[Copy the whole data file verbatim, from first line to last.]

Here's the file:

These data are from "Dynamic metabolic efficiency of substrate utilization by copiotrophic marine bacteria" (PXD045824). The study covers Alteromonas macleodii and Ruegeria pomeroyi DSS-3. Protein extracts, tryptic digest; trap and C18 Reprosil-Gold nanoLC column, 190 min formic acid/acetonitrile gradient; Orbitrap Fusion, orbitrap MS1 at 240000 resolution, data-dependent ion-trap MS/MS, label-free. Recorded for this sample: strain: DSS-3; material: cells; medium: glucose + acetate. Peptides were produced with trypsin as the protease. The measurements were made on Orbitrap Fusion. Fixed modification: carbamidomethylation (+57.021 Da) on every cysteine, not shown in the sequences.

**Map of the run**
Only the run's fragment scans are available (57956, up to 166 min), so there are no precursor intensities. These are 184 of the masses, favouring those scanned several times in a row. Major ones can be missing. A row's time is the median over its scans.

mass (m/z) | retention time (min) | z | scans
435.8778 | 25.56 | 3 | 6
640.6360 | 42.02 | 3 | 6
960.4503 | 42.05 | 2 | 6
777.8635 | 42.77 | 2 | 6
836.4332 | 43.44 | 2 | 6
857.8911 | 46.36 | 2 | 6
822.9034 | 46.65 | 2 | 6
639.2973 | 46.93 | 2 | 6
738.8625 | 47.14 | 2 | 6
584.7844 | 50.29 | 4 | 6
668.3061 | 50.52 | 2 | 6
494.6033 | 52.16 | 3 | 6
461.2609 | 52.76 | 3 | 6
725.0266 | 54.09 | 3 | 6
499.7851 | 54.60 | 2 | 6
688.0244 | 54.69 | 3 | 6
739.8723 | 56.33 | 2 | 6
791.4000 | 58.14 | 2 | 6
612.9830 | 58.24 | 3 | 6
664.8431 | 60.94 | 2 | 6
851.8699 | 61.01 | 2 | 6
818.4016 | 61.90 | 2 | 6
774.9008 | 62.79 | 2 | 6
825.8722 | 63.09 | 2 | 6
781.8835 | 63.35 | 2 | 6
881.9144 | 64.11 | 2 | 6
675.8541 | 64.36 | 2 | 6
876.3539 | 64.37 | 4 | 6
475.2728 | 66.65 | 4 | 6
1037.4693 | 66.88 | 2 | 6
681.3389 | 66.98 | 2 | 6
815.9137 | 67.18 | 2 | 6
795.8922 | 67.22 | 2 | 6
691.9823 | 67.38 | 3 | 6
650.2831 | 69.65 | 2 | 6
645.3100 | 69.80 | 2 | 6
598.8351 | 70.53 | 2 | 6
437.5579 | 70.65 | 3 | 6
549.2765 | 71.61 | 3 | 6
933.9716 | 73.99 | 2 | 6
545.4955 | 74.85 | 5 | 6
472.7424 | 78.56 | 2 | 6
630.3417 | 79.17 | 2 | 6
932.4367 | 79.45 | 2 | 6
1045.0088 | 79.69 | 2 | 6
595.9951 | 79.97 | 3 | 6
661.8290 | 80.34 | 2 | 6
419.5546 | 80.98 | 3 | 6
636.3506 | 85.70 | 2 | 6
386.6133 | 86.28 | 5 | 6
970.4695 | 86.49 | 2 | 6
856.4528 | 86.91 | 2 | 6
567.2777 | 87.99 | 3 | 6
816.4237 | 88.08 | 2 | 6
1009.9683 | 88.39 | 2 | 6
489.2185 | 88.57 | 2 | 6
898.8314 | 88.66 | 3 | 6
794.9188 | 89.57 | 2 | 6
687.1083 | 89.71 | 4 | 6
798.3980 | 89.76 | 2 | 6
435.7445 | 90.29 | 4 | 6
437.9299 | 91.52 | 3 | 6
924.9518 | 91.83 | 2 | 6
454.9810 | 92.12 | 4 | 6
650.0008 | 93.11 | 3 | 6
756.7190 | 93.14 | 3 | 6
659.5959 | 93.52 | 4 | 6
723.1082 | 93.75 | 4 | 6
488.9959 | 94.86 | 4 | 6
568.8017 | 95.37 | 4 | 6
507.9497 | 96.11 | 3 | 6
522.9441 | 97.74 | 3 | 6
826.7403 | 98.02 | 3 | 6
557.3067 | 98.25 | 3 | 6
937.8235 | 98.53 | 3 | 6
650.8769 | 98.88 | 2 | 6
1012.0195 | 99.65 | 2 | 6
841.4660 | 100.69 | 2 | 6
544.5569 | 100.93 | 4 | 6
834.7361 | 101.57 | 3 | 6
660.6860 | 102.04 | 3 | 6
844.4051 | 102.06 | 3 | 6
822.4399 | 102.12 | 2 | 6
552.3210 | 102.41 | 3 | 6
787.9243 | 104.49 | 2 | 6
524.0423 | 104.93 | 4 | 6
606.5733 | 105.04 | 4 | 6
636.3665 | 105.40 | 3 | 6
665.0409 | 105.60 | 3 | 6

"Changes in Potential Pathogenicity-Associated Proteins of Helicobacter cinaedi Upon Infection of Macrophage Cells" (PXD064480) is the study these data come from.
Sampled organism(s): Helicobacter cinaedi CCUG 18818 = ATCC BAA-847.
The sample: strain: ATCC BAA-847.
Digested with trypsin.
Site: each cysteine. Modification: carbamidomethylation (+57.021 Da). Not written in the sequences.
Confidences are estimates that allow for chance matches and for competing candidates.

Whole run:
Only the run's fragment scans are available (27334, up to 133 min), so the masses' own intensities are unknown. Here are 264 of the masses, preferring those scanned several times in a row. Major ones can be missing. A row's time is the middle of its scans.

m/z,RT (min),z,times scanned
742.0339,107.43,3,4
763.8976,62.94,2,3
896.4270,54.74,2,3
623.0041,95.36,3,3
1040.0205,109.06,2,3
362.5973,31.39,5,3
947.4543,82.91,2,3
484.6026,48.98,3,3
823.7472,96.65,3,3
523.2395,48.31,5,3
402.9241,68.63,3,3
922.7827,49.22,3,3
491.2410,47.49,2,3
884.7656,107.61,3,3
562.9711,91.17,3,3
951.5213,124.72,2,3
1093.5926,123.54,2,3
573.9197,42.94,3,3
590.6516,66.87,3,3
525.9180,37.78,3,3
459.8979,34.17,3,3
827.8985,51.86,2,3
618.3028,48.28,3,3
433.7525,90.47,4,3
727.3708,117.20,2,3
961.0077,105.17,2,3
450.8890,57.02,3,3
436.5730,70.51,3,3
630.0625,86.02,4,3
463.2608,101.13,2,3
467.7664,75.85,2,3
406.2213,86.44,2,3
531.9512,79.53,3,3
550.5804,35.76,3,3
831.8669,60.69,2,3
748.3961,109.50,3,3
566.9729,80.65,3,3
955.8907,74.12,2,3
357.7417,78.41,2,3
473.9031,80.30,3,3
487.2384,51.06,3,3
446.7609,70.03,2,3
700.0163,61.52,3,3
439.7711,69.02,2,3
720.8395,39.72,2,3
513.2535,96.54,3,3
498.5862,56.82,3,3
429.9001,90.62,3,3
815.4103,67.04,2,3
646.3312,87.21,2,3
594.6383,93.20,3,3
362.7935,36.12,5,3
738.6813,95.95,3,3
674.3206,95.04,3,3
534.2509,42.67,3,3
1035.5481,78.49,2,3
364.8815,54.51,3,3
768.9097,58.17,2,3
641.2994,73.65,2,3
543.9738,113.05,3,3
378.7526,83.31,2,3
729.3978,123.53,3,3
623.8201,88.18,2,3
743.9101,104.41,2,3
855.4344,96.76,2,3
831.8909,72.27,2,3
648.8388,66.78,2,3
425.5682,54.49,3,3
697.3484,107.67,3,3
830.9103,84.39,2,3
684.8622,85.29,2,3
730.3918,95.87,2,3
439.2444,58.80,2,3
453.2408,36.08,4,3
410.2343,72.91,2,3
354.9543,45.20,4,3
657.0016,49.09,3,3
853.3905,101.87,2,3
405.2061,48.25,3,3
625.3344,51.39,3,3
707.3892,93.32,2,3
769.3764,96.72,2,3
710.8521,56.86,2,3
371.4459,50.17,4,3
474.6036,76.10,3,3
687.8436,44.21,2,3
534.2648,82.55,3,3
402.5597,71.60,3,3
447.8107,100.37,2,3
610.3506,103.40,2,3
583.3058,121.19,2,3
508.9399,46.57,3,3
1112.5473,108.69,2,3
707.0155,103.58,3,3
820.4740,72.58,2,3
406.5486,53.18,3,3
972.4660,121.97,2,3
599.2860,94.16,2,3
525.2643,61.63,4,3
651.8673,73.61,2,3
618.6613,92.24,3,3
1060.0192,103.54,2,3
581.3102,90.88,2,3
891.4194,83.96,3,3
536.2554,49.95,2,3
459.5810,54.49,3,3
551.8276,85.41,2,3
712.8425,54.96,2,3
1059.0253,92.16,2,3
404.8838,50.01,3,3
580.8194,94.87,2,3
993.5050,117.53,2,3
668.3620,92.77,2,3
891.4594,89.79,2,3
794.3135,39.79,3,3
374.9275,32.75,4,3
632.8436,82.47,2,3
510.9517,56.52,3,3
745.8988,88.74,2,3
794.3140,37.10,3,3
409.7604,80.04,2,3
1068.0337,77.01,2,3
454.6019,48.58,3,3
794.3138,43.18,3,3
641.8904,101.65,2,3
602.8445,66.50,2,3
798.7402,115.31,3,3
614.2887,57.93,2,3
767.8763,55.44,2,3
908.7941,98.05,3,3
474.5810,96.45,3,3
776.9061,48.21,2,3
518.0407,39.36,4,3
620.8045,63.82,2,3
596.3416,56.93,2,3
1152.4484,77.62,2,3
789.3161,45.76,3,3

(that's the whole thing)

These data are from "Dynamic metabolic efficiency of substrate utilization by copiotrophic marine bacteria" (PXD045824). The study covers Alteromonas macleodii and Ruegeria pomeroyi DSS-3. Protein extracts, tryptic digest; trap and C18 Reprosil-Gold nanoLC column, 190 min formic acid/acetonitrile gradient; Orbitrap Fusion, orbitrap MS1 at 240000 resolution, data-dependent ion-trap MS/MS, label-free. Recorded for this sample: strain: DSS-3; material: cells; medium: glucose + acetate. Peptides were produced with trypsin as the protease. The measurements were made on Orbitrap Fusion. Fixed modification: carbamidomethylation (+57.021 Da) on every cysteine, not shown in the sequences.

**Map of the run**
Only the run's fragment scans are available (57956, up to 166 min), so there are no precursor intensities. These are 184 of the masses, favouring those scanned several times in a row. Major ones can be missing. A row's time is the median over its scans.

mass (m/z) | retention time (min) | z | scans
435.8778 | 25.56 | 3 | 6
640.6360 | 42.02 | 3 | 6
960.4503 | 42.05 | 2 | 6
777.8635 | 42.77 | 2 | 6
836.4332 | 43.44 | 2 | 6
857.8911 | 46.36 | 2 | 6
822.9034 | 46.65 | 2 | 6
639.2973 | 46.93 | 2 | 6
738.8625 | 47.14 | 2 | 6
584.7844 | 50.29 | 4 | 6
668.3061 | 50.52 | 2 | 6
494.6033 | 52.16 | 3 | 6
461.2609 | 52.76 | 3 | 6
725.0266 | 54.09 | 3 | 6
499.7851 | 54.60 | 2 | 6
688.0244 | 54.69 | 3 | 6
739.8723 | 56.33 | 2 | 6
791.4000 | 58.14 | 2 | 6
612.9830 | 58.24 | 3 | 6
664.8431 | 60.94 | 2 | 6
851.8699 | 61.01 | 2 | 6
818.4016 | 61.90 | 2 | 6
774.9008 | 62.79 | 2 | 6
825.8722 | 63.09 | 2 | 6
781.8835 | 63.35 | 2 | 6
881.9144 | 64.11 | 2 | 6
675.8541 | 64.36 | 2 | 6
876.3539 | 64.37 | 4 | 6
475.2728 | 66.65 | 4 | 6
1037.4693 | 66.88 | 2 | 6
681.3389 | 66.98 | 2 | 6
815.9137 | 67.18 | 2 | 6
795.8922 | 67.22 | 2 | 6
691.9823 | 67.38 | 3 | 6
650.2831 | 69.65 | 2 | 6
645.3100 | 69.80 | 2 | 6
598.8351 | 70.53 | 2 | 6
437.5579 | 70.65 | 3 | 6
549.2765 | 71.61 | 3 | 6
933.9716 | 73.99 | 2 | 6
545.4955 | 74.85 | 5 | 6
472.7424 | 78.56 | 2 | 6
630.3417 | 79.17 | 2 | 6
932.4367 | 79.45 | 2 | 6
1045.0088 | 79.69 | 2 | 6
595.9951 | 79.97 | 3 | 6
661.8290 | 80.34 | 2 | 6
419.5546 | 80.98 | 3 | 6
636.3506 | 85.70 | 2 | 6
386.6133 | 86.28 | 5 | 6
970.4695 | 86.49 | 2 | 6
856.4528 | 86.91 | 2 | 6
567.2777 | 87.99 | 3 | 6
816.4237 | 88.08 | 2 | 6
1009.9683 | 88.39 | 2 | 6
489.2185 | 88.57 | 2 | 6
898.8314 | 88.66 | 3 | 6
794.9188 | 89.57 | 2 | 6
687.1083 | 89.71 | 4 | 6
798.3980 | 89.76 | 2 | 6
435.7445 | 90.29 | 4 | 6
437.9299 | 91.52 | 3 | 6
924.9518 | 91.83 | 2 | 6
454.9810 | 92.12 | 4 | 6
650.0008 | 93.11 | 3 | 6
756.7190 | 93.14 | 3 | 6
659.5959 | 93.52 | 4 | 6
723.1082 | 93.75 | 4 | 6
488.9959 | 94.86 | 4 | 6
568.8017 | 95.37 | 4 | 6
507.9497 | 96.11 | 3 | 6
522.9441 | 97.74 | 3 | 6
826.7403 | 98.02 | 3 | 6
557.3067 | 98.25 | 3 | 6
937.8235 | 98.53 | 3 | 6
650.8769 | 98.88 | 2 | 6
1012.0195 | 99.65 | 2 | 6
841.4660 | 100.69 | 2 | 6
544.5569 | 100.93 | 4 | 6
834.7361 | 101.57 | 3 | 6
660.6860 | 102.04 | 3 | 6
844.4051 | 102.06 | 3 | 6
822.4399 | 102.12 | 2 | 6
552.3210 | 102.41 | 3 | 6
787.9243 | 104.49 | 2 | 6
524.0423 | 104.93 | 4 | 6
606.5733 | 105.04 | 4 | 6
636.3665 | 105.40 | 3 | 6
665.0409 | 105.60 | 3 | 6

"Changes in Potential Pathogenicity-Associated Proteins of Helicobacter cinaedi Upon Infection of Macrophage Cells" (PXD064480) is the study these data come from.
Sampled organism(s): Helicobacter cinaedi CCUG 18818 = ATCC BAA-847.
The sample: strain: ATCC BAA-847.
Digested with trypsin.
Site: each cysteine. Modification: carbamidomethylation (+57.021 Da). Not written in the sequences.
Confidences are estimates that allow for chance matches and for competing candidates.

Whole run:
Only the run's fragment scans are available (27334, up to 133 min), so the masses' own intensities are unknown. Here are 264 of the masses, preferring those scanned several times in a row. Major ones can be missing. A row's time is the middle of its scans.

m/z,RT (min),z,times scanned
742.0339,107.43,3,4
763.8976,62.94,2,3
896.4270,54.74,2,3
623.0041,95.36,3,3
1040.0205,109.06,2,3
362.5973,31.39,5,3
947.4543,82.91,2,3
484.6026,48.98,3,3
823.7472,96.65,3,3
523.2395,48.31,5,3
402.9241,68.63,3,3
922.7827,49.22,3,3
491.2410,47.49,2,3
884.7656,107.61,3,3
562.9711,91.17,3,3
951.5213,124.72,2,3
1093.5926,123.54,2,3
573.9197,42.94,3,3
590.6516,66.87,3,3
525.9180,37.78,3,3
459.8979,34.17,3,3
827.8985,51.86,2,3
618.3028,48.28,3,3
433.7525,90.47,4,3
727.3708,117.20,2,3
961.0077,105.17,2,3
450.8890,57.02,3,3
436.5730,70.51,3,3
630.0625,86.02,4,3
463.2608,101.13,2,3
467.7664,75.85,2,3
406.2213,86.44,2,3
531.9512,79.53,3,3
550.5804,35.76,3,3
831.8669,60.69,2,3
748.3961,109.50,3,3
566.9729,80.65,3,3
955.8907,74.12,2,3
357.7417,78.41,2,3
473.9031,80.30,3,3
487.2384,51.06,3,3
446.7609,70.03,2,3
700.0163,61.52,3,3
439.7711,69.02,2,3
720.8395,39.72,2,3
513.2535,96.54,3,3
498.5862,56.82,3,3
429.9001,90.62,3,3
815.4103,67.04,2,3
646.3312,87.21,2,3
594.6383,93.20,3,3
362.7935,36.12,5,3
738.6813,95.95,3,3
674.3206,95.04,3,3
534.2509,42.67,3,3
1035.5481,78.49,2,3
364.8815,54.51,3,3
768.9097,58.17,2,3
641.2994,73.65,2,3
543.9738,113.05,3,3
378.7526,83.31,2,3
729.3978,123.53,3,3
623.8201,88.18,2,3
743.9101,104.41,2,3
855.4344,96.76,2,3
831.8909,72.27,2,3
648.8388,66.78,2,3
425.5682,54.49,3,3
697.3484,107.67,3,3
830.9103,84.39,2,3
684.8622,85.29,2,3
730.3918,95.87,2,3
439.2444,58.80,2,3
453.2408,36.08,4,3
410.2343,72.91,2,3
354.9543,45.20,4,3
657.0016,49.09,3,3
853.3905,101.87,2,3
405.2061,48.25,3,3
625.3344,51.39,3,3
707.3892,93.32,2,3
769.3764,96.72,2,3
710.8521,56.86,2,3
371.4459,50.17,4,3
474.6036,76.10,3,3
687.8436,44.21,2,3
534.2648,82.55,3,3
402.5597,71.60,3,3
447.8107,100.37,2,3
610.3506,103.40,2,3
583.3058,121.19,2,3
508.9399,46.57,3,3
1112.5473,108.69,2,3
707.0155,103.58,3,3
820.4740,72.58,2,3
406.5486,53.18,3,3
972.4660,121.97,2,3
599.2860,94.16,2,3
525.2643,61.63,4,3
651.8673,73.61,2,3
618.6613,92.24,3,3
1060.0192,103.54,2,3
581.3102,90.88,2,3
891.4194,83.96,3,3
536.2554,49.95,2,3
459.5810,54.49,3,3
551.8276,85.41,2,3
712.8425,54.96,2,3
1059.0253,92.16,2,3
404.8838,50.01,3,3
580.8194,94.87,2,3
993.5050,117.53,2,3
668.3620,92.77,2,3
891.4594,89.79,2,3
794.3135,39.79,3,3
374.9275,32.75,4,3
632.8436,82.47,2,3
510.9517,56.52,3,3
745.8988,88.74,2,3
794.3140,37.10,3,3
409.7604,80.04,2,3
1068.0337,77.01,2,3
454.6019,48.58,3,3
794.3138,43.18,3,3
641.8904,101.65,2,3
602.8445,66.50,2,3
798.7402,115.31,3,3
614.2887,57.93,2,3
767.8763,55.44,2,3
908.7941,98.05,3,3
474.5810,96.45,3,3
776.9061,48.21,2,3
518.0407,39.36,4,3
620.8045,63.82,2,3
596.3416,56.93,2,3
1152.4484,77.62,2,3
789.3161,45.76,3,3